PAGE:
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Reaching agreement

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mattz118

{loadposition article-advertise} Divorce or separation is not  simply a matter of deciding to stop living with each other. This is especially so when you have children. We offer you some suggestions about the kind of things that you will need to reach agreement on.

 

Q: How should we reach agreement?

Without doubt, reaching agreement through discussion and compromise is the best way forward. If you can arrange things without going through the court process you will find it:

  • less stressful for your children
  • less stressful for you and your child’s mum
  • quicker
  • cheaper
  • more enduring

It will also make your children feel more emotionally contained and reassure them that they can rely on their parents to remain stable. It also models a co-operative adult relationship, something they will draw on in their own adult life.

If you need some help in reaching agreement, you could use a trained mediator. You may also wish to consult a solicitor in order to get some background legal information.  

Mediation: agreeing without the courts  

Q: What do we need to agree on?

There are a few key things that most couples need to agree on when they decide to separate:

  • child arrangements
  • the division of assets including property, savings and pensions
  • spousal maintenance
  • child maintenance

Types of contact

Q: How do we reach agreement about child arrangements?

Except in extreme cases, it is important that children spend time with both of their parents. This helps them to adjust to the new situation and provides the input that they need to internalise a secure attachment to their mum and dad allowing them to grow with a sense of emotional security.

Remember that what counts in child arrangements is quality not quantity. You should use your child’s pre-divorce care patterns as a guide to agreeing new arrangements.

Q: How do we reach agreement about parenting input?

Parenting input is the way that you will make decisions about your child’s wellbeing. You may need to make arrangements to agree things such as diets, religious upbringing, schools, bed times, ways of guiding behaviour and even hours spent on the computer.

Q: How do we reach agreement about housing?

You will need to consider not only your own housing needs but the needs of your child or children. It is therefore a good idea to agree child arrangements before deciding what you are going to do about housing.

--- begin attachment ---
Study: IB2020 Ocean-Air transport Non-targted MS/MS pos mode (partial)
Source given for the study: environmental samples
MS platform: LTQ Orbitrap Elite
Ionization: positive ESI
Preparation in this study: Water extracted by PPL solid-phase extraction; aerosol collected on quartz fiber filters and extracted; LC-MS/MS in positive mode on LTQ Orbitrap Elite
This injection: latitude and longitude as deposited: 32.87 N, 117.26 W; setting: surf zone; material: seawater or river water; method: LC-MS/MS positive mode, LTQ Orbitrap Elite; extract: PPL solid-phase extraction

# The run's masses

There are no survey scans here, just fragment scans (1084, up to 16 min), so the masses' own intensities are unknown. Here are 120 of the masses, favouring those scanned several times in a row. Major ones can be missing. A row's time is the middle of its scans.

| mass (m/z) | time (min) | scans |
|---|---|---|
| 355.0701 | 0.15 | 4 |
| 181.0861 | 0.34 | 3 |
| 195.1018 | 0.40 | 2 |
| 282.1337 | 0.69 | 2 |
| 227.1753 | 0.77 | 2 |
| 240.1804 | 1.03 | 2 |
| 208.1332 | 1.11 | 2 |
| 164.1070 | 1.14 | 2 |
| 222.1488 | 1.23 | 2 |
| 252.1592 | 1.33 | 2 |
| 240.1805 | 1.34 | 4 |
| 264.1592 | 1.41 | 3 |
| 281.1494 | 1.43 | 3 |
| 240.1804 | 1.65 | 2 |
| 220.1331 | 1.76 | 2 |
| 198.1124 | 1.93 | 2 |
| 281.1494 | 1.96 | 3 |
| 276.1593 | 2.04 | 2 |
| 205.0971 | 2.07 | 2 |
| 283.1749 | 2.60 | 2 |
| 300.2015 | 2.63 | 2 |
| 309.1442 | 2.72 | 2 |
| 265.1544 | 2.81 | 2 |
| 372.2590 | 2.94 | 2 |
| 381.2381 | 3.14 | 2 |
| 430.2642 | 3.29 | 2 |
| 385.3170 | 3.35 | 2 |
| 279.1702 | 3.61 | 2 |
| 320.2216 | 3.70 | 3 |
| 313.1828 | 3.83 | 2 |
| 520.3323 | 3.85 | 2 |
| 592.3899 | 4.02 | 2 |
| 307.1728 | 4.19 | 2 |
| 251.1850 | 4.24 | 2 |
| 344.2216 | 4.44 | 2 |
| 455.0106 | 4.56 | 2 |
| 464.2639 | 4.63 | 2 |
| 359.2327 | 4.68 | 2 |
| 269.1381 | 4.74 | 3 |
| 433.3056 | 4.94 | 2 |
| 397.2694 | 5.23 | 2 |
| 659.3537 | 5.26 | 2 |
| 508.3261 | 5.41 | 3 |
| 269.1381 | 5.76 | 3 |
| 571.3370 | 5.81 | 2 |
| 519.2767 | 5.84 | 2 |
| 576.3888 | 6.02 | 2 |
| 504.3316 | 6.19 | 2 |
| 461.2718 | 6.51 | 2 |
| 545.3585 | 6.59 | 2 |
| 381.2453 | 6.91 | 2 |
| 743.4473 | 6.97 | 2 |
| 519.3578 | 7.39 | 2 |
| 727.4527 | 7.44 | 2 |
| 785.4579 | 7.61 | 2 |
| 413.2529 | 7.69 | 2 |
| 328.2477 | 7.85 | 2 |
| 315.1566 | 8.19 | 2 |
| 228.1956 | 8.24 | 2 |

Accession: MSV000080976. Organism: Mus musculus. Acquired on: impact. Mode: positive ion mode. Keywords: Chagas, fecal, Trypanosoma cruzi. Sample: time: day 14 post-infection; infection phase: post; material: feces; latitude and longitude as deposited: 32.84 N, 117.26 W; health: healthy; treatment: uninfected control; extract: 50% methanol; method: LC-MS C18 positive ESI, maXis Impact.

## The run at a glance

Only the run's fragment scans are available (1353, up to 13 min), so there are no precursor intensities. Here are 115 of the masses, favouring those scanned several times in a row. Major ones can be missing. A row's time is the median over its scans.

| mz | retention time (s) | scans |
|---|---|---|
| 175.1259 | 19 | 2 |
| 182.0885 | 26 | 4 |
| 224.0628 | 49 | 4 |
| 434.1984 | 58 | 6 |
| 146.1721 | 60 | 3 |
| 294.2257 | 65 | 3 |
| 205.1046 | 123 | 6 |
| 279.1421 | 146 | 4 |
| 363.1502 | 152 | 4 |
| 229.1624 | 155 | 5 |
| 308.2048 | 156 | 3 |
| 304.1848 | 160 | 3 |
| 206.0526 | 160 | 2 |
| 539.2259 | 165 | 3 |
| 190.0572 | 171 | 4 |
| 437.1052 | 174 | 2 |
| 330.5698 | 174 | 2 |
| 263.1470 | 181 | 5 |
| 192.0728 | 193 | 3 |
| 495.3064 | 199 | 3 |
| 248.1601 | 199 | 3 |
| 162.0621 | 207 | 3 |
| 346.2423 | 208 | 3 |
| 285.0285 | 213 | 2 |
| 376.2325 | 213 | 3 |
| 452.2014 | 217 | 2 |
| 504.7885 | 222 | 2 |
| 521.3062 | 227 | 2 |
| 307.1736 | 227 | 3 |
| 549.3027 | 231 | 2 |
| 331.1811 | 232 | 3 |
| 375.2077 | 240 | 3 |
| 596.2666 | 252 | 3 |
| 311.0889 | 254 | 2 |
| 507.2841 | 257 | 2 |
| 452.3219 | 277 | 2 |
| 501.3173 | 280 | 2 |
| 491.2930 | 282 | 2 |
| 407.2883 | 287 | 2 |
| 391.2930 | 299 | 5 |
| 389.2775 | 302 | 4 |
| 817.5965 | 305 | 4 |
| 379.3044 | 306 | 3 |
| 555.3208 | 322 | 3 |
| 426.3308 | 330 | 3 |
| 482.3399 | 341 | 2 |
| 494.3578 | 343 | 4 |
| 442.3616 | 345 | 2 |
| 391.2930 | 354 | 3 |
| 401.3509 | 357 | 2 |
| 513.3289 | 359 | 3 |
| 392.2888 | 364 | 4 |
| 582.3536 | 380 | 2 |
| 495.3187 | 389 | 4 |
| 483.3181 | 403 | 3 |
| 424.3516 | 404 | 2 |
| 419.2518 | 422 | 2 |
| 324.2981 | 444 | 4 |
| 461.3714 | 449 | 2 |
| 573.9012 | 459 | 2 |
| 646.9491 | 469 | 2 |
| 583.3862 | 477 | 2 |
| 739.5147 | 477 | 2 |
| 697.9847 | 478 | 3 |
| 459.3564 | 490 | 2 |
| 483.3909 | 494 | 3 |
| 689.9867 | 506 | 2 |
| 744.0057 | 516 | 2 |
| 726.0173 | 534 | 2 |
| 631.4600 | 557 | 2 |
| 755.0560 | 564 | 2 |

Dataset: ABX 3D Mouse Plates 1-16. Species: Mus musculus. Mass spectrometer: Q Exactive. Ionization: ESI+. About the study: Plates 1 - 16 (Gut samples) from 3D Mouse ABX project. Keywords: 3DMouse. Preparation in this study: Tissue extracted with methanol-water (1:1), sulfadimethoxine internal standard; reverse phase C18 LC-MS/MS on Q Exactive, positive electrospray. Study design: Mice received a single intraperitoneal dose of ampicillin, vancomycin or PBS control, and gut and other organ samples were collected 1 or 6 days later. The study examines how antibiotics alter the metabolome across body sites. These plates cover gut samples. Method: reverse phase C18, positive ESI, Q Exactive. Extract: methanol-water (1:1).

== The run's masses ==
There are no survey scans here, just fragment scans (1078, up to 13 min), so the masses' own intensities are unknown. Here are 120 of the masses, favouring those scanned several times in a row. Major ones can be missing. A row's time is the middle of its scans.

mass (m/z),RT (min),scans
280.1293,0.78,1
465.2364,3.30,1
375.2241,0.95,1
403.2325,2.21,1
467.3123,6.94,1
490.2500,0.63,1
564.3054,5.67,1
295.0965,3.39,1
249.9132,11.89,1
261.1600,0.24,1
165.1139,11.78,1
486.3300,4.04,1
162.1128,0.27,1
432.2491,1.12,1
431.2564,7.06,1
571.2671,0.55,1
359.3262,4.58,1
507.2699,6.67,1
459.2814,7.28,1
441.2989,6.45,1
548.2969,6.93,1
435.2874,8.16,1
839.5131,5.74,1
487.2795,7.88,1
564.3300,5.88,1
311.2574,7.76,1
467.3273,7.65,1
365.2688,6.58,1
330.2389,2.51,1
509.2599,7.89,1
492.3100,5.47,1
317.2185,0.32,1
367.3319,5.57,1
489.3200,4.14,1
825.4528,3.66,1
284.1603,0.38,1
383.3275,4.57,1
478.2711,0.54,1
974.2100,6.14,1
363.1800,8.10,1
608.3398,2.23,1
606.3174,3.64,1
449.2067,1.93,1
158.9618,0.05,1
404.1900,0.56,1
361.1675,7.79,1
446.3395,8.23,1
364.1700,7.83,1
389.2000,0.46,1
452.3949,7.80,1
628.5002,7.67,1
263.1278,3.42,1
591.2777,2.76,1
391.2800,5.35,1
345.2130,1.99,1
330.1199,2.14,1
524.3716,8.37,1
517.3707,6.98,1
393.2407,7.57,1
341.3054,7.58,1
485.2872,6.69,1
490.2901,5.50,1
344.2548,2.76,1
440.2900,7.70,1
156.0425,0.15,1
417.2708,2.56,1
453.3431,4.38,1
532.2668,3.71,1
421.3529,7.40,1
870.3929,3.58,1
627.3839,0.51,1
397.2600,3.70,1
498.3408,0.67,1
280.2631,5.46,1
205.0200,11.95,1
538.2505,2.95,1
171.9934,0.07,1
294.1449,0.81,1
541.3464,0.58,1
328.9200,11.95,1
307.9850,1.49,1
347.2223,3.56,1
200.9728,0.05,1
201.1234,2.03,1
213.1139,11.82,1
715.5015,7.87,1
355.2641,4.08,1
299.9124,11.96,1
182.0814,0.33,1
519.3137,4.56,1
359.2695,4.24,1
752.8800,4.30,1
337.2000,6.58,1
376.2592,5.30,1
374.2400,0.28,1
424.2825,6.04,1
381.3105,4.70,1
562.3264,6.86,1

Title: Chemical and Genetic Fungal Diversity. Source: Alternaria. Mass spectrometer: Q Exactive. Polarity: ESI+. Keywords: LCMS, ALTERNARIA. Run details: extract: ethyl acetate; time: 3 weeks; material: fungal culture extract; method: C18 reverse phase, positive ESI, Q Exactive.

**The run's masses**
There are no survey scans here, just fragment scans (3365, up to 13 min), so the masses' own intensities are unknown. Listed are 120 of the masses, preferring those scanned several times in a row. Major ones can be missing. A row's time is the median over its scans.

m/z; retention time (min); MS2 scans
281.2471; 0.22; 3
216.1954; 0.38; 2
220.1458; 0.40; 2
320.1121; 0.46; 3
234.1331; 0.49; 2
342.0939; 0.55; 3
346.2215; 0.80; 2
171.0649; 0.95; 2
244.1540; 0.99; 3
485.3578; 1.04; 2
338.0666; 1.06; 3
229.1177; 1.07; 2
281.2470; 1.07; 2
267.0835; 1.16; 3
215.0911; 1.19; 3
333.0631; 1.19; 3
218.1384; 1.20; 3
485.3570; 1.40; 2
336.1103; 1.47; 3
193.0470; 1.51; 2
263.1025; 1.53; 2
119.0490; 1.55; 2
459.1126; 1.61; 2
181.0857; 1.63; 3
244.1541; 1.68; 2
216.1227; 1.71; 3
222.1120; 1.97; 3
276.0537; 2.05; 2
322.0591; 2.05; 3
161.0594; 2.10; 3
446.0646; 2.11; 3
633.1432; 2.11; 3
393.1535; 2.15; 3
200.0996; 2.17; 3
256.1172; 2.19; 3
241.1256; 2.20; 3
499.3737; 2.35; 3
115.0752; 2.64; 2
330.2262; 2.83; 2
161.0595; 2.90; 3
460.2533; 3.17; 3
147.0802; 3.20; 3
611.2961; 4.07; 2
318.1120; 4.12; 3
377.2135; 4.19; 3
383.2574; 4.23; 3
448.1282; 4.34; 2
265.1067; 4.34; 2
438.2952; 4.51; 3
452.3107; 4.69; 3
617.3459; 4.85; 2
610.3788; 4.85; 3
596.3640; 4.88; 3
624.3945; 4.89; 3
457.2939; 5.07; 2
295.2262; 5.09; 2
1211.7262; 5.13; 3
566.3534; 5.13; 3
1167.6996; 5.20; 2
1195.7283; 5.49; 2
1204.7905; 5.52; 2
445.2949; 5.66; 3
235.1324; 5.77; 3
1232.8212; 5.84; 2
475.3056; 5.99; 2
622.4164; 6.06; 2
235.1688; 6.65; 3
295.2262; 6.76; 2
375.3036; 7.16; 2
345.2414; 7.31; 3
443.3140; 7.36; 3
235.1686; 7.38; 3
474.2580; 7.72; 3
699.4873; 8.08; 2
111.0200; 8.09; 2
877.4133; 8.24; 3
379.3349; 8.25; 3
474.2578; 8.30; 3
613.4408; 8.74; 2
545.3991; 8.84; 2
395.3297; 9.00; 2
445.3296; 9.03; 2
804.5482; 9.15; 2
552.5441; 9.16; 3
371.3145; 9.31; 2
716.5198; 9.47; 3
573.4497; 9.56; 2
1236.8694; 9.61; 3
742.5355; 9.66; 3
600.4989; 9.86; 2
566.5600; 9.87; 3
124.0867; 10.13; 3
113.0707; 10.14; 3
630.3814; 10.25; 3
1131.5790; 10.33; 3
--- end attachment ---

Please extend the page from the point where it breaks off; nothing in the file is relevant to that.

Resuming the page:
You may wish your child to remain in the family home if care will mostly be provided by one parent. Alternatively, you may need to sell the family home in order to provide two suitable homes where ongoing care will be more evenly shared.

Your housing

Q: How do we reach agreement about the division of assets?

If your relationship with your child’s mum is going to remain co-operative and constructive, then it is important to make the division of assets as fair as possible. It is also important to take into consideration the ongoing financial security of your children.

Q: How do we reach agreement about financial maintenance?

Financial maintenance breaks down into two possible elements. A potential need to provide maintenance for your child’s mum and the need for your child to be provided for financially. You may need to talk to a mediator or a solicitor when agreeing maintenance.

The Child Maintenance Service will also be able to rule on the level of child maintenance. Again, a mediator or solicitor will also be able to help. It is important that you make arrangements that don’t disadvantage your child when they are with you or their mum.

Legal Support

About the author

Clare Kirby qualified as a lawyer in 1983 and worked for several years in industry. She founded Kirby & Co in 1997. As a member of Resolution and an advanced member of the Law Society’s Family Law Panel she is experienced and respected in the field of family law. Trained as a collaborative lawyer, Clare offers clients a range of options – traditional, and collaborative law – to best meet the needs of the individual clients.

Updated: February 2018

 

 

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